5 Natural Antibiotics For Back To School
By Jessica Brown
It is that time of year again…
The air is getting cooler, the days are getting shorter and you are getting… sicker?
That’s right. It is back to school time and those kiddos you love and adore are bringing home germs from all their favorite friends, teachers and water fountains.
It is time to get ahead of sick season this year with these 5 whole foods that act as natural antibiotics for you and your family!
Wait, Why Not Just Visit The Doc?
Besides potentially costing you a fortune in deductibles and co-pays over time, visiting the doctor can cause you to miss work, your child to miss school and can make everyone stressed in the meantime. I mean, really, who likes going to the doctor? That lollipop is totally overrated.
Also, the overuse of antibiotics in recent years has begun to create “superbugs” that are immune to the effects of synthetic antibiotics, forcing researchers to invent antibiotics that are more powerful and knocking out the good bacteria with the bad.
A Natural Solution
To protect you and your family, here are the top 5 natural antibiotics you should include in your diet to beat those back to school bugs:
Garlic contains a substance called allicin, which is its natural defense against pests. When used for human consumption, it can reduce atherosclerosis and fat deposition, balance lipoproteins, decrease blood pressure, have anti-inflammatory effects and act as an antioxidant. No wonder this little bulb is praised as a “superfood!” Allicin also has many antimicrobial and antiviral properties, even in vitro.
The best way to distribute this natural antibiotic to your family is by making it part of a delicious, healthy, whole meal. Want another kid-friendly – and my personal favorite – way to eat garlic? Try Seattle Mariners style garlic fries, with a few healthier mods (*modifications: swap canola oil for coconut oil; swap russet potatoes for sweet potatoes).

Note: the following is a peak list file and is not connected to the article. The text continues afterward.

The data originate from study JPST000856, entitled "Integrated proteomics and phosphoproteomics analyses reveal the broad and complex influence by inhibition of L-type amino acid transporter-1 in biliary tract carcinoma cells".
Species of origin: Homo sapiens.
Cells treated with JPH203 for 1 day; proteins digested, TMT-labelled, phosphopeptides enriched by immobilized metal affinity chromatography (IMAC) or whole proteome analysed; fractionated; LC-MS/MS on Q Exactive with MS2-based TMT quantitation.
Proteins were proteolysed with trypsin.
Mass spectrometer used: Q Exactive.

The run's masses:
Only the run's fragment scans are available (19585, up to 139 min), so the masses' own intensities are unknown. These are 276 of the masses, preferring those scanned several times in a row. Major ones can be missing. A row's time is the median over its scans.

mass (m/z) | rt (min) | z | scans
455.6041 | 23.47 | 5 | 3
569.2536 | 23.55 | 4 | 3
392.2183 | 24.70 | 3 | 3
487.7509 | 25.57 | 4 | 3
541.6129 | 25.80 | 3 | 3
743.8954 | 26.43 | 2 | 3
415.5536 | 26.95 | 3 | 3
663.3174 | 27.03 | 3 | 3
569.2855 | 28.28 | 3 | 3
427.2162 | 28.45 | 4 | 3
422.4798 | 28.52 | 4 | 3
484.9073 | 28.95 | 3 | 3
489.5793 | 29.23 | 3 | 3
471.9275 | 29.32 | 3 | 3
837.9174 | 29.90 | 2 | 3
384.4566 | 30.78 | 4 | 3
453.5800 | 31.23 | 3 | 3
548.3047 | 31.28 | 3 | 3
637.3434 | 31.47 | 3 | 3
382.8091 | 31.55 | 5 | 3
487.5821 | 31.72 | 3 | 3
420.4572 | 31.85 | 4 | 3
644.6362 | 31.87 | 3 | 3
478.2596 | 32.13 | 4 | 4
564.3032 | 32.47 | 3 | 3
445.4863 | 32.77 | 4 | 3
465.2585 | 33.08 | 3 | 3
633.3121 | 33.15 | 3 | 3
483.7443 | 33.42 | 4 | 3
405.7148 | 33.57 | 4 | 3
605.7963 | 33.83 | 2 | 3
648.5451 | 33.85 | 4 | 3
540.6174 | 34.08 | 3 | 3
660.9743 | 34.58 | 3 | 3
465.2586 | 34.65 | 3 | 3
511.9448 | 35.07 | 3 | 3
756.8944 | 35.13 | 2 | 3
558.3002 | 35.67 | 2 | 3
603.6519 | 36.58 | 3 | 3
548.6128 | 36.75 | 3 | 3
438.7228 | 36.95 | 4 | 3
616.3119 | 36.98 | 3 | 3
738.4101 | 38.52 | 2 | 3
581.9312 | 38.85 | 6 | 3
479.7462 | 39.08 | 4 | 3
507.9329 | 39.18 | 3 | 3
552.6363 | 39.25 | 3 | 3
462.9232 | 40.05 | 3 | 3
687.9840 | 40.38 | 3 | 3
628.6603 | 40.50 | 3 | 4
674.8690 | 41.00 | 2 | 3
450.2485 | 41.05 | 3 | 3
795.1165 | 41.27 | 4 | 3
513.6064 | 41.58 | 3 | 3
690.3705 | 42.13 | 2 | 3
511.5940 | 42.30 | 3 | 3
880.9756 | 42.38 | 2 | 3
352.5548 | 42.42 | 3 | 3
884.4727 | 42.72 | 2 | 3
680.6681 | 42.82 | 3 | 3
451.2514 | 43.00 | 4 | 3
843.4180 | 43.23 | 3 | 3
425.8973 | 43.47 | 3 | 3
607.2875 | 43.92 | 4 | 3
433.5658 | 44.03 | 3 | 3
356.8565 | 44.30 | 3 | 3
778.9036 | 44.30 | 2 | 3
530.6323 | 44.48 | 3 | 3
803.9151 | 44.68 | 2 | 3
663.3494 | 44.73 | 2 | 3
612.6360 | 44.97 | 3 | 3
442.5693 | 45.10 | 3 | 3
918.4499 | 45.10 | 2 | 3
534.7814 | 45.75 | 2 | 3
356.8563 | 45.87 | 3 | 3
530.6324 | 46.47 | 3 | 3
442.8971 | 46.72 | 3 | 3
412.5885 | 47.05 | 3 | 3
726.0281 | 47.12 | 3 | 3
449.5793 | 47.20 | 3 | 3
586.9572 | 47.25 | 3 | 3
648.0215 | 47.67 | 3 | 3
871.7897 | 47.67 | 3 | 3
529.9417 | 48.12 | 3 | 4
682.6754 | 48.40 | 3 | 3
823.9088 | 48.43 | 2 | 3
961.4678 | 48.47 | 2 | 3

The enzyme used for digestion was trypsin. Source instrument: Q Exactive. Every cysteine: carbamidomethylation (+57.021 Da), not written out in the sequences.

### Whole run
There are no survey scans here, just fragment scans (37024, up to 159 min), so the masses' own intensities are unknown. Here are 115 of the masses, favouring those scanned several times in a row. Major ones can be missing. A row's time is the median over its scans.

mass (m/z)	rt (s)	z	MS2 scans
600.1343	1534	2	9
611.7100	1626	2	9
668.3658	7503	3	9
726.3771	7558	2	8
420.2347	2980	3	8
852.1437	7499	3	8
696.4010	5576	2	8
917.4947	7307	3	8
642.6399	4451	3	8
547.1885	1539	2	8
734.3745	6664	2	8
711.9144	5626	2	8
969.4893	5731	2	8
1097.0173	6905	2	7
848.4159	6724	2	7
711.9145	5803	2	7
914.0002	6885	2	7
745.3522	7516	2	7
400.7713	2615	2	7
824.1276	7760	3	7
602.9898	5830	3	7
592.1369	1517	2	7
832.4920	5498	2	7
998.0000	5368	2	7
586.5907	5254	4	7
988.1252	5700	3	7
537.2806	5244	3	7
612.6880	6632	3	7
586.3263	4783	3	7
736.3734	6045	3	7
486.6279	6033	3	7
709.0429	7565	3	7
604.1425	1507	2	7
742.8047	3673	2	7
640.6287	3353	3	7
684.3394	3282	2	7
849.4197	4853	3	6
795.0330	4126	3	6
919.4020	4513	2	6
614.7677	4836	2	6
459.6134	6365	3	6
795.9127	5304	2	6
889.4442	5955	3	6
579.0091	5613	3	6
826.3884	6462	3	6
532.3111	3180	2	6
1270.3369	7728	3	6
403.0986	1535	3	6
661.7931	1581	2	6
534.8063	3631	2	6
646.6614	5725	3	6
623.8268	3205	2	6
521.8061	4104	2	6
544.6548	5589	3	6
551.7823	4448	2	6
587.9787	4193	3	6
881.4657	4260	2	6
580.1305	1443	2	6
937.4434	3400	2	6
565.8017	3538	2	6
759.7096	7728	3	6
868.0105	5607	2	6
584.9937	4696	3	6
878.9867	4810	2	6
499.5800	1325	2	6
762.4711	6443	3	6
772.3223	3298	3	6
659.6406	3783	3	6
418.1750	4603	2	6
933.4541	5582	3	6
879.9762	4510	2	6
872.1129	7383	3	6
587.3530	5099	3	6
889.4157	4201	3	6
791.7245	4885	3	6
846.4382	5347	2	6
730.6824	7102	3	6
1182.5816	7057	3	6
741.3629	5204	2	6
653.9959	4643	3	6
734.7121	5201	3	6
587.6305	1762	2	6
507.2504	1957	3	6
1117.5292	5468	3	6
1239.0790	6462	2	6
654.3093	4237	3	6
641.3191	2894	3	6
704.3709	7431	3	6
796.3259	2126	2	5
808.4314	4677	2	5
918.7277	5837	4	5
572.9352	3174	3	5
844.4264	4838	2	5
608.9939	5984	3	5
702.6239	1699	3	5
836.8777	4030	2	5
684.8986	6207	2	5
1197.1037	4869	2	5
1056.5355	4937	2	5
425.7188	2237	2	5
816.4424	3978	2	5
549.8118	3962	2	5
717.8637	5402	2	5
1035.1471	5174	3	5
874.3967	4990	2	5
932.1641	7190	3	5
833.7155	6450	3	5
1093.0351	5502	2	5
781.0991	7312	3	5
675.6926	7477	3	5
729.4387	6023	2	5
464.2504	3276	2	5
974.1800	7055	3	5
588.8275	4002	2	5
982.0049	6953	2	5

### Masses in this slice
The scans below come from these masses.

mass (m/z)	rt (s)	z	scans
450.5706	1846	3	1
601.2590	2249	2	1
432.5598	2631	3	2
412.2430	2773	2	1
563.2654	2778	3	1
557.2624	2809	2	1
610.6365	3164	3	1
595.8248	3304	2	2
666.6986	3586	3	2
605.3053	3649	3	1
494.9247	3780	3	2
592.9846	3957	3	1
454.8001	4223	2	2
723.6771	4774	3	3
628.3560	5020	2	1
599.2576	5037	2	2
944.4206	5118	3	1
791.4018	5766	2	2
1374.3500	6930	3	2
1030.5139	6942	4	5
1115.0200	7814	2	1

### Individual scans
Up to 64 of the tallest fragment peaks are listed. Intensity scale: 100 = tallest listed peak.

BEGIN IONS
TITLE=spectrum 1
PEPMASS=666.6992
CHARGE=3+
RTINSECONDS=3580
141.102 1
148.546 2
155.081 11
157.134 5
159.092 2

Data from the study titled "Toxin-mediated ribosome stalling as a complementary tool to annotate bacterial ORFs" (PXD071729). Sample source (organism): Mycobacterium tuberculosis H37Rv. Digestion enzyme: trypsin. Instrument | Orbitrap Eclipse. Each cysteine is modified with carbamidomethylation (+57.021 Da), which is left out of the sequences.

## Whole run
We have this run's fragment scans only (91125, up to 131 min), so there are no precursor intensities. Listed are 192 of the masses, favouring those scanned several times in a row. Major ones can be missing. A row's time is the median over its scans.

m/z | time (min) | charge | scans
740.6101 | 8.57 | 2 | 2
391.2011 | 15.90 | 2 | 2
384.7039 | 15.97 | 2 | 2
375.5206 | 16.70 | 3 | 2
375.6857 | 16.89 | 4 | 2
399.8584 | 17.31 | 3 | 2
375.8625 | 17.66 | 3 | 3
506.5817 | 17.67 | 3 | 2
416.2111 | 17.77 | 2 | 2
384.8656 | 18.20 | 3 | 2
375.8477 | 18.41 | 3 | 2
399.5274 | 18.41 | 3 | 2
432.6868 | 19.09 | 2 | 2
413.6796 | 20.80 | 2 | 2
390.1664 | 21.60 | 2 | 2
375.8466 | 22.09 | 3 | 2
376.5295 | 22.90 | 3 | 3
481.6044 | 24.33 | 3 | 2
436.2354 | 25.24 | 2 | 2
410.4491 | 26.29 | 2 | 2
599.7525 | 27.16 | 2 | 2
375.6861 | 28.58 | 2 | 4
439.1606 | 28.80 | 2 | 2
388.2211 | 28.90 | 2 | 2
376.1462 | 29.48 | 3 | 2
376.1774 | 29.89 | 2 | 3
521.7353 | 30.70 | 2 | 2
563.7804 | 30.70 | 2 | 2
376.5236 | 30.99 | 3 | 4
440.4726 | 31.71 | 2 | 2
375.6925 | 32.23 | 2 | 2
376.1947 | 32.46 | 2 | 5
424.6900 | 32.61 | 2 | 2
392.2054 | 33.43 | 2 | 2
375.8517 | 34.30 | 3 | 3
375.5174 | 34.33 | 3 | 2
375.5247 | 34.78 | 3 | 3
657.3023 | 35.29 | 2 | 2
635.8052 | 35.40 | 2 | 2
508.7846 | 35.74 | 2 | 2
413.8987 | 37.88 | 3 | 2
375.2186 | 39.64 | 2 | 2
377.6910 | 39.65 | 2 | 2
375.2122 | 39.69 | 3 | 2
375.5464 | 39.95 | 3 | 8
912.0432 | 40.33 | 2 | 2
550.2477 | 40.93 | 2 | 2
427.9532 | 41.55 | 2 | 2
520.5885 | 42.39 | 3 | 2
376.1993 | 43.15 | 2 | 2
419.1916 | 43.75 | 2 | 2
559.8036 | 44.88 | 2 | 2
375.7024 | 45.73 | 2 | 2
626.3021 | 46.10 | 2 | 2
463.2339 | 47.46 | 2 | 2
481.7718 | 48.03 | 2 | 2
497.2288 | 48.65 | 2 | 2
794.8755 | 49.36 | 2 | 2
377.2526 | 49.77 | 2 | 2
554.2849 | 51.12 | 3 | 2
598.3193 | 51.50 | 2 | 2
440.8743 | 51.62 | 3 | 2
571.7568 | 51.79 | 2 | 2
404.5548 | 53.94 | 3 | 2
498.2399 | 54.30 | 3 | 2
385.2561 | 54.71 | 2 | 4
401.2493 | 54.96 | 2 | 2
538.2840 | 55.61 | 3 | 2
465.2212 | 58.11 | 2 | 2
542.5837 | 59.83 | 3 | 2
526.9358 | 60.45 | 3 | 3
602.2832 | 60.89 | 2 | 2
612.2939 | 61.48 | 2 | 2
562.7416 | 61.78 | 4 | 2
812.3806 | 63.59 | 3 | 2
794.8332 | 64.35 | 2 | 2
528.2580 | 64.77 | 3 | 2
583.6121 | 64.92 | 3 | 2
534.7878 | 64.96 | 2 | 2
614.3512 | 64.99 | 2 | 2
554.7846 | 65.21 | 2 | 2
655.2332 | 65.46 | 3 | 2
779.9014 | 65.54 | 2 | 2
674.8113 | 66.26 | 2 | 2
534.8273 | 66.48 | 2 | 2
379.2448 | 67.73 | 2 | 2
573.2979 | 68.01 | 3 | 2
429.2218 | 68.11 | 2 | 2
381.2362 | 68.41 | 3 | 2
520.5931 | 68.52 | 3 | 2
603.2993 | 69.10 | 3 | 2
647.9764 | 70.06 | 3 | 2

Since the time of the ancient Egyptians, honey has been praised for its healing properties. In the lab, it has proven to inhibit the growth of dangerous bacteria such as E. coli and salmonella. Honey has been shown to beat out cough suppressants at easing nighttime coughs in children and can even help prevent allergies if the honey has been harvested locally.
As with most health foods, if the honey is darker, it will be better quality and have a higher nutritional value
Note: Never give honey to children under 1 year of age because there is an increased risk of botulism.
3. Apple Cider Vinegar
The uses for this product seem endless. Sinus congestion, sore throat, acid reflux, digestion, warts, you name it and apple cider vinegar can help. Some of the most well-researched uses for apple cider vinegar include diabetes, heart health and weight loss.
Apple cider vinegar has a beneficial effect on blood sugar levels. It is thought that the enzymes in the vinegar lower blood sugar by preventing complex carbohydrates from digesting completely and by helping bodily tissues use the sugar more quickly, so less of it is left in the blood stream. With big corporations filling our foods with sugar and high fructose corn syrup, apple cider vinegar is something everyone can benefit from in their diet.